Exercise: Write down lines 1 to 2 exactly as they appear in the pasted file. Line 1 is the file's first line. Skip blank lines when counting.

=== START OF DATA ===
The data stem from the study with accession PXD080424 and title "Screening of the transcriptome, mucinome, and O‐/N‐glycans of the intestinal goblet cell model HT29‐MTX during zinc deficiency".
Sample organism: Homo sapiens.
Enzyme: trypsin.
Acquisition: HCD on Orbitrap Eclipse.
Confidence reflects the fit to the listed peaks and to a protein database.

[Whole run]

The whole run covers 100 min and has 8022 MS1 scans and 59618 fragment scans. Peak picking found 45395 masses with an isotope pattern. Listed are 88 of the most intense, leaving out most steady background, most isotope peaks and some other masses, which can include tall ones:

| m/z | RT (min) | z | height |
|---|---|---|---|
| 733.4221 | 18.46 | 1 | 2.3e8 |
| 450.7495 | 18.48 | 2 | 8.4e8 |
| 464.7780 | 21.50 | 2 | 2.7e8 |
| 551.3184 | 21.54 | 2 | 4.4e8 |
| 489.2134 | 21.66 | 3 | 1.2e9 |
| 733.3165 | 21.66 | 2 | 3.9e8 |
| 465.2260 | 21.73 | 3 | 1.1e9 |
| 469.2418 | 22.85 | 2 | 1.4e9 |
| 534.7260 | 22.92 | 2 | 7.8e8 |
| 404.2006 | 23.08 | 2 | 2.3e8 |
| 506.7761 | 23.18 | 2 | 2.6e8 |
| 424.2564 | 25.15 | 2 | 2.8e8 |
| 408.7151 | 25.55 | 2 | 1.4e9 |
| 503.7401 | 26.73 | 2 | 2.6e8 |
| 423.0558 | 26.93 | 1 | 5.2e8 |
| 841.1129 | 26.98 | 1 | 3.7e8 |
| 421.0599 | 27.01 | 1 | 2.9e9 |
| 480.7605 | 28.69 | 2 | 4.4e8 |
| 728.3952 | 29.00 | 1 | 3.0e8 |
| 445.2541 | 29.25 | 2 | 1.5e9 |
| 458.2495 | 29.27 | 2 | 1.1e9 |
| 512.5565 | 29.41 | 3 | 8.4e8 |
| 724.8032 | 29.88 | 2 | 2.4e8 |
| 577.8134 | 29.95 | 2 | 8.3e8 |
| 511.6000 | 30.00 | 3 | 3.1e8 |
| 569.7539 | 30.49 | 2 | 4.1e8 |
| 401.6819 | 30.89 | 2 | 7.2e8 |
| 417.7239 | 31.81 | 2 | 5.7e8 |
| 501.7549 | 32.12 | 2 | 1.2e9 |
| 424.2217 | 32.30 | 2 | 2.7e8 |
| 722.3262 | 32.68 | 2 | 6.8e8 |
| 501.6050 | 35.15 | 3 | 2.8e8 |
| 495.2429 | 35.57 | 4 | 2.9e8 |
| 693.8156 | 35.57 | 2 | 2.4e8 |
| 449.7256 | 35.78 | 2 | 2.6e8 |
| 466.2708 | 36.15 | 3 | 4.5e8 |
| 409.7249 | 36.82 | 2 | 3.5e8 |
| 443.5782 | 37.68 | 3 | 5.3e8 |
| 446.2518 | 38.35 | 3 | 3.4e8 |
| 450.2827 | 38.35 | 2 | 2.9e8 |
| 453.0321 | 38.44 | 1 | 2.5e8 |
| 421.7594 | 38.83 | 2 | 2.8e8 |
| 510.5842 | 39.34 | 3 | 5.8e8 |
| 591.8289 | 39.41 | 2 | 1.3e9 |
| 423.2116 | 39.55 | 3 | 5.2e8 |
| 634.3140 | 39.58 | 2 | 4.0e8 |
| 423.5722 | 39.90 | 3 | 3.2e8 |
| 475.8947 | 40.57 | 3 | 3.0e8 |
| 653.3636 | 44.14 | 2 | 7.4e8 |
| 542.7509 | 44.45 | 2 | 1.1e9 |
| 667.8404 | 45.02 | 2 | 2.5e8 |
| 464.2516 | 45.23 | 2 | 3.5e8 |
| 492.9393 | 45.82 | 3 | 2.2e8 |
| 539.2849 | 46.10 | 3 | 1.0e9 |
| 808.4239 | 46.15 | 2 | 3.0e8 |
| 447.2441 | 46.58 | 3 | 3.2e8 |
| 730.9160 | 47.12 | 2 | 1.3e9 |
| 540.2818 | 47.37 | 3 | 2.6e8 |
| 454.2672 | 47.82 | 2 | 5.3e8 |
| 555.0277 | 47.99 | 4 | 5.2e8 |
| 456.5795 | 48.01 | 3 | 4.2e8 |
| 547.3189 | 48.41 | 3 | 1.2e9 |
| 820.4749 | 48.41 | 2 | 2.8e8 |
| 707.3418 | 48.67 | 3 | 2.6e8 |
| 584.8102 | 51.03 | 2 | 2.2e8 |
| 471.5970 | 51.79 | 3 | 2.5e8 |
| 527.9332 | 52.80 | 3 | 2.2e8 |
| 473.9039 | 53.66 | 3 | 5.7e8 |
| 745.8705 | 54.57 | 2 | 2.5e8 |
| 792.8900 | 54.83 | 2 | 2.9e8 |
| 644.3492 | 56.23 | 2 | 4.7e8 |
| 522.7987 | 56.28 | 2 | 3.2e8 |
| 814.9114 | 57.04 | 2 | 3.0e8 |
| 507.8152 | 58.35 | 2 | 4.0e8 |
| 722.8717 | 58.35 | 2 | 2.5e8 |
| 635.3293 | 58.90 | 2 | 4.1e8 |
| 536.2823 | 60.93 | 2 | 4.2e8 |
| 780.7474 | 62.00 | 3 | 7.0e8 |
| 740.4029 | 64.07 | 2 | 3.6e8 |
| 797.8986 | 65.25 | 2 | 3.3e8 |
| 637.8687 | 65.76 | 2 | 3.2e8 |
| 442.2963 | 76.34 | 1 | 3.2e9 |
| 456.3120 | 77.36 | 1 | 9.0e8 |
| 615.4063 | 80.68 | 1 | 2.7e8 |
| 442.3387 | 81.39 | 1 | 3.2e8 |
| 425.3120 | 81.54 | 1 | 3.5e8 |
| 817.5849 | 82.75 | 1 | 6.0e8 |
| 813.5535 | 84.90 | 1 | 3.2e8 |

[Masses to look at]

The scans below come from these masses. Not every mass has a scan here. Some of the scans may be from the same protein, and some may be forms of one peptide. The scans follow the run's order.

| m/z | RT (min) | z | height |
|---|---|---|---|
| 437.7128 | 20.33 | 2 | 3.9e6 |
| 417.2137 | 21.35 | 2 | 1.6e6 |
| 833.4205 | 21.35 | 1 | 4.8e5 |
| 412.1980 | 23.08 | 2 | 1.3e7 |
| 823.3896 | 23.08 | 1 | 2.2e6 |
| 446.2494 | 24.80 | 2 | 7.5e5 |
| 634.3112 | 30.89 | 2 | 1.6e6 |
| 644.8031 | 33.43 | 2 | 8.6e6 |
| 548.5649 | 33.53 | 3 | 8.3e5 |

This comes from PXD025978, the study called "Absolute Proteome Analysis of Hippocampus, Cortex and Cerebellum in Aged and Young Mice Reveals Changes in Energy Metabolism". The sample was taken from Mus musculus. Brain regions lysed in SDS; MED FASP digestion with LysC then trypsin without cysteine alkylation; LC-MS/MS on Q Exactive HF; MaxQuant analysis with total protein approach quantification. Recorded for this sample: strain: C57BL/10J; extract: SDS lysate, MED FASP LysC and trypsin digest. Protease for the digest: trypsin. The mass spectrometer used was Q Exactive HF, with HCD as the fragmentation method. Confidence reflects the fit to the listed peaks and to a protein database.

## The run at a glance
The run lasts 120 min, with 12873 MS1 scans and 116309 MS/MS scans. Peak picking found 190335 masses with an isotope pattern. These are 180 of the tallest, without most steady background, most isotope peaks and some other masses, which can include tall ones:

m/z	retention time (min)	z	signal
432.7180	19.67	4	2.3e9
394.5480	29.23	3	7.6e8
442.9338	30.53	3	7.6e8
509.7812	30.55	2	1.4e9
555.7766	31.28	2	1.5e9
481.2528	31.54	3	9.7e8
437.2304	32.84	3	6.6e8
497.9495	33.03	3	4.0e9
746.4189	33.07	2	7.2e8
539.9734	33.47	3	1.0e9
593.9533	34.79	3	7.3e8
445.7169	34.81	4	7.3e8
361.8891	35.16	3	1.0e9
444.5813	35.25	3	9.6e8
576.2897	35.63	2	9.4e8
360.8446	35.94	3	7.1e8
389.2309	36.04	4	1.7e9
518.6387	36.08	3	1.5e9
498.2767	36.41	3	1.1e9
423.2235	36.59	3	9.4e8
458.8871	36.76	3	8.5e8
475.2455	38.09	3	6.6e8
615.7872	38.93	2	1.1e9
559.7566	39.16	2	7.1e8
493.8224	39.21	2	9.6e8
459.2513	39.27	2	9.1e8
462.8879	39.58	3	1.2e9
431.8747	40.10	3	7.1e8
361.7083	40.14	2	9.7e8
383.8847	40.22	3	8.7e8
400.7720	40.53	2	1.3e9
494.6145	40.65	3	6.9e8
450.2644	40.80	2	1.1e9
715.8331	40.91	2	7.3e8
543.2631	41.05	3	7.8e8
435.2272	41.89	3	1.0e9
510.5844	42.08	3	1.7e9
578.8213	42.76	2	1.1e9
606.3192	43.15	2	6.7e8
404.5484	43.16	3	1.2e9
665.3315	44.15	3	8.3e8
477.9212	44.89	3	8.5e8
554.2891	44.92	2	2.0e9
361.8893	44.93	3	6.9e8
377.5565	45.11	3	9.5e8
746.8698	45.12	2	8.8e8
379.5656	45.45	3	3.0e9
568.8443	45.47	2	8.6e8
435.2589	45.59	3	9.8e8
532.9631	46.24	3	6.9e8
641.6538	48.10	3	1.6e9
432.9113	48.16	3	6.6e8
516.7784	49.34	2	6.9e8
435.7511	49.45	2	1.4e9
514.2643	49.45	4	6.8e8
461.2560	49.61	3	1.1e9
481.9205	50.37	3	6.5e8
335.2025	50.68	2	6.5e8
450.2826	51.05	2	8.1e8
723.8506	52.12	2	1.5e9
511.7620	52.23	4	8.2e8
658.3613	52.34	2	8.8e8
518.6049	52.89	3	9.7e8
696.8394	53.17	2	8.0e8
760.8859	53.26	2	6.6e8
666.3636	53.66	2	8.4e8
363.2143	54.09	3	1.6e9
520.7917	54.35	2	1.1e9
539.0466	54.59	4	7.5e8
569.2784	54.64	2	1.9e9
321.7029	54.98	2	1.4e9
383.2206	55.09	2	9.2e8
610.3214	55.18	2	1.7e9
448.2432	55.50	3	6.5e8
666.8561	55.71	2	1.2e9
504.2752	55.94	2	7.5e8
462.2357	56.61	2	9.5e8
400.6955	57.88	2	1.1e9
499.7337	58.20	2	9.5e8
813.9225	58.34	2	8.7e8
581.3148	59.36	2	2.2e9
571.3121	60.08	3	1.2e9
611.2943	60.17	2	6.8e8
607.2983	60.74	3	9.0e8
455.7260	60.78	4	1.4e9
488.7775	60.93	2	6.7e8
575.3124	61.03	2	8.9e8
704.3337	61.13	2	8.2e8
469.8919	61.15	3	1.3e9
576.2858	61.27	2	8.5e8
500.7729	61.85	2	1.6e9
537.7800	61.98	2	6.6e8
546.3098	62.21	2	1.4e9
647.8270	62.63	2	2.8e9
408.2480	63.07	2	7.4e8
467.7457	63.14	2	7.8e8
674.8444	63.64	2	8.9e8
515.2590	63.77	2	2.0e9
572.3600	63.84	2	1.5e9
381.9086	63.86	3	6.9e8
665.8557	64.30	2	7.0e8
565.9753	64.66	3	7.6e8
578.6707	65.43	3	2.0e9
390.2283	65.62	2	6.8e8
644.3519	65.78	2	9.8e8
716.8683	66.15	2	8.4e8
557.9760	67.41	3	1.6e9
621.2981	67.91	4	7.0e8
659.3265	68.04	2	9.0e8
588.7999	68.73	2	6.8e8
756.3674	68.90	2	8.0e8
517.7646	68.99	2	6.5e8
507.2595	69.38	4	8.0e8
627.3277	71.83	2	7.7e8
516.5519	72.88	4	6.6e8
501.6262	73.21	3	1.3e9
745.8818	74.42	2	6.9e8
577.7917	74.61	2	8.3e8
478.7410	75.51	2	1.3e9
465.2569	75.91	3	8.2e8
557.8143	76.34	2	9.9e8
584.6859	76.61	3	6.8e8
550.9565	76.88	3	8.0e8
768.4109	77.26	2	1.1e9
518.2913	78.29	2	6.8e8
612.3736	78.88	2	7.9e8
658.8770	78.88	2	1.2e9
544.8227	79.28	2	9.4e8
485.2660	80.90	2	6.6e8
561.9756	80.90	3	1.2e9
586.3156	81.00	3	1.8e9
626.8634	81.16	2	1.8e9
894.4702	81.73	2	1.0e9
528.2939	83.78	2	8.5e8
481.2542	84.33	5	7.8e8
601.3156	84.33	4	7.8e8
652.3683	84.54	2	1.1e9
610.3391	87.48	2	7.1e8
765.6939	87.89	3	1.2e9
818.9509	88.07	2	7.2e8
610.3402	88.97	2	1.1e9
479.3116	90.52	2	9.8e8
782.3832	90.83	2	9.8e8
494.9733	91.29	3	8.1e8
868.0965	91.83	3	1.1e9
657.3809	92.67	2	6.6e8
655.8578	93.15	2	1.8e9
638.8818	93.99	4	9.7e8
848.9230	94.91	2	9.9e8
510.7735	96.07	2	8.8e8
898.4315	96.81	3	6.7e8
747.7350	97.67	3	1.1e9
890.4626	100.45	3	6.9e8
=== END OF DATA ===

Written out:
The data stem from the study with accession PXD080424 and title "Screening of the transcriptome, mucinome, and O‐/N‐glycans of the intestinal goblet cell model HT29‐MTX during zinc deficiency".
Sample organism: Homo sapiens.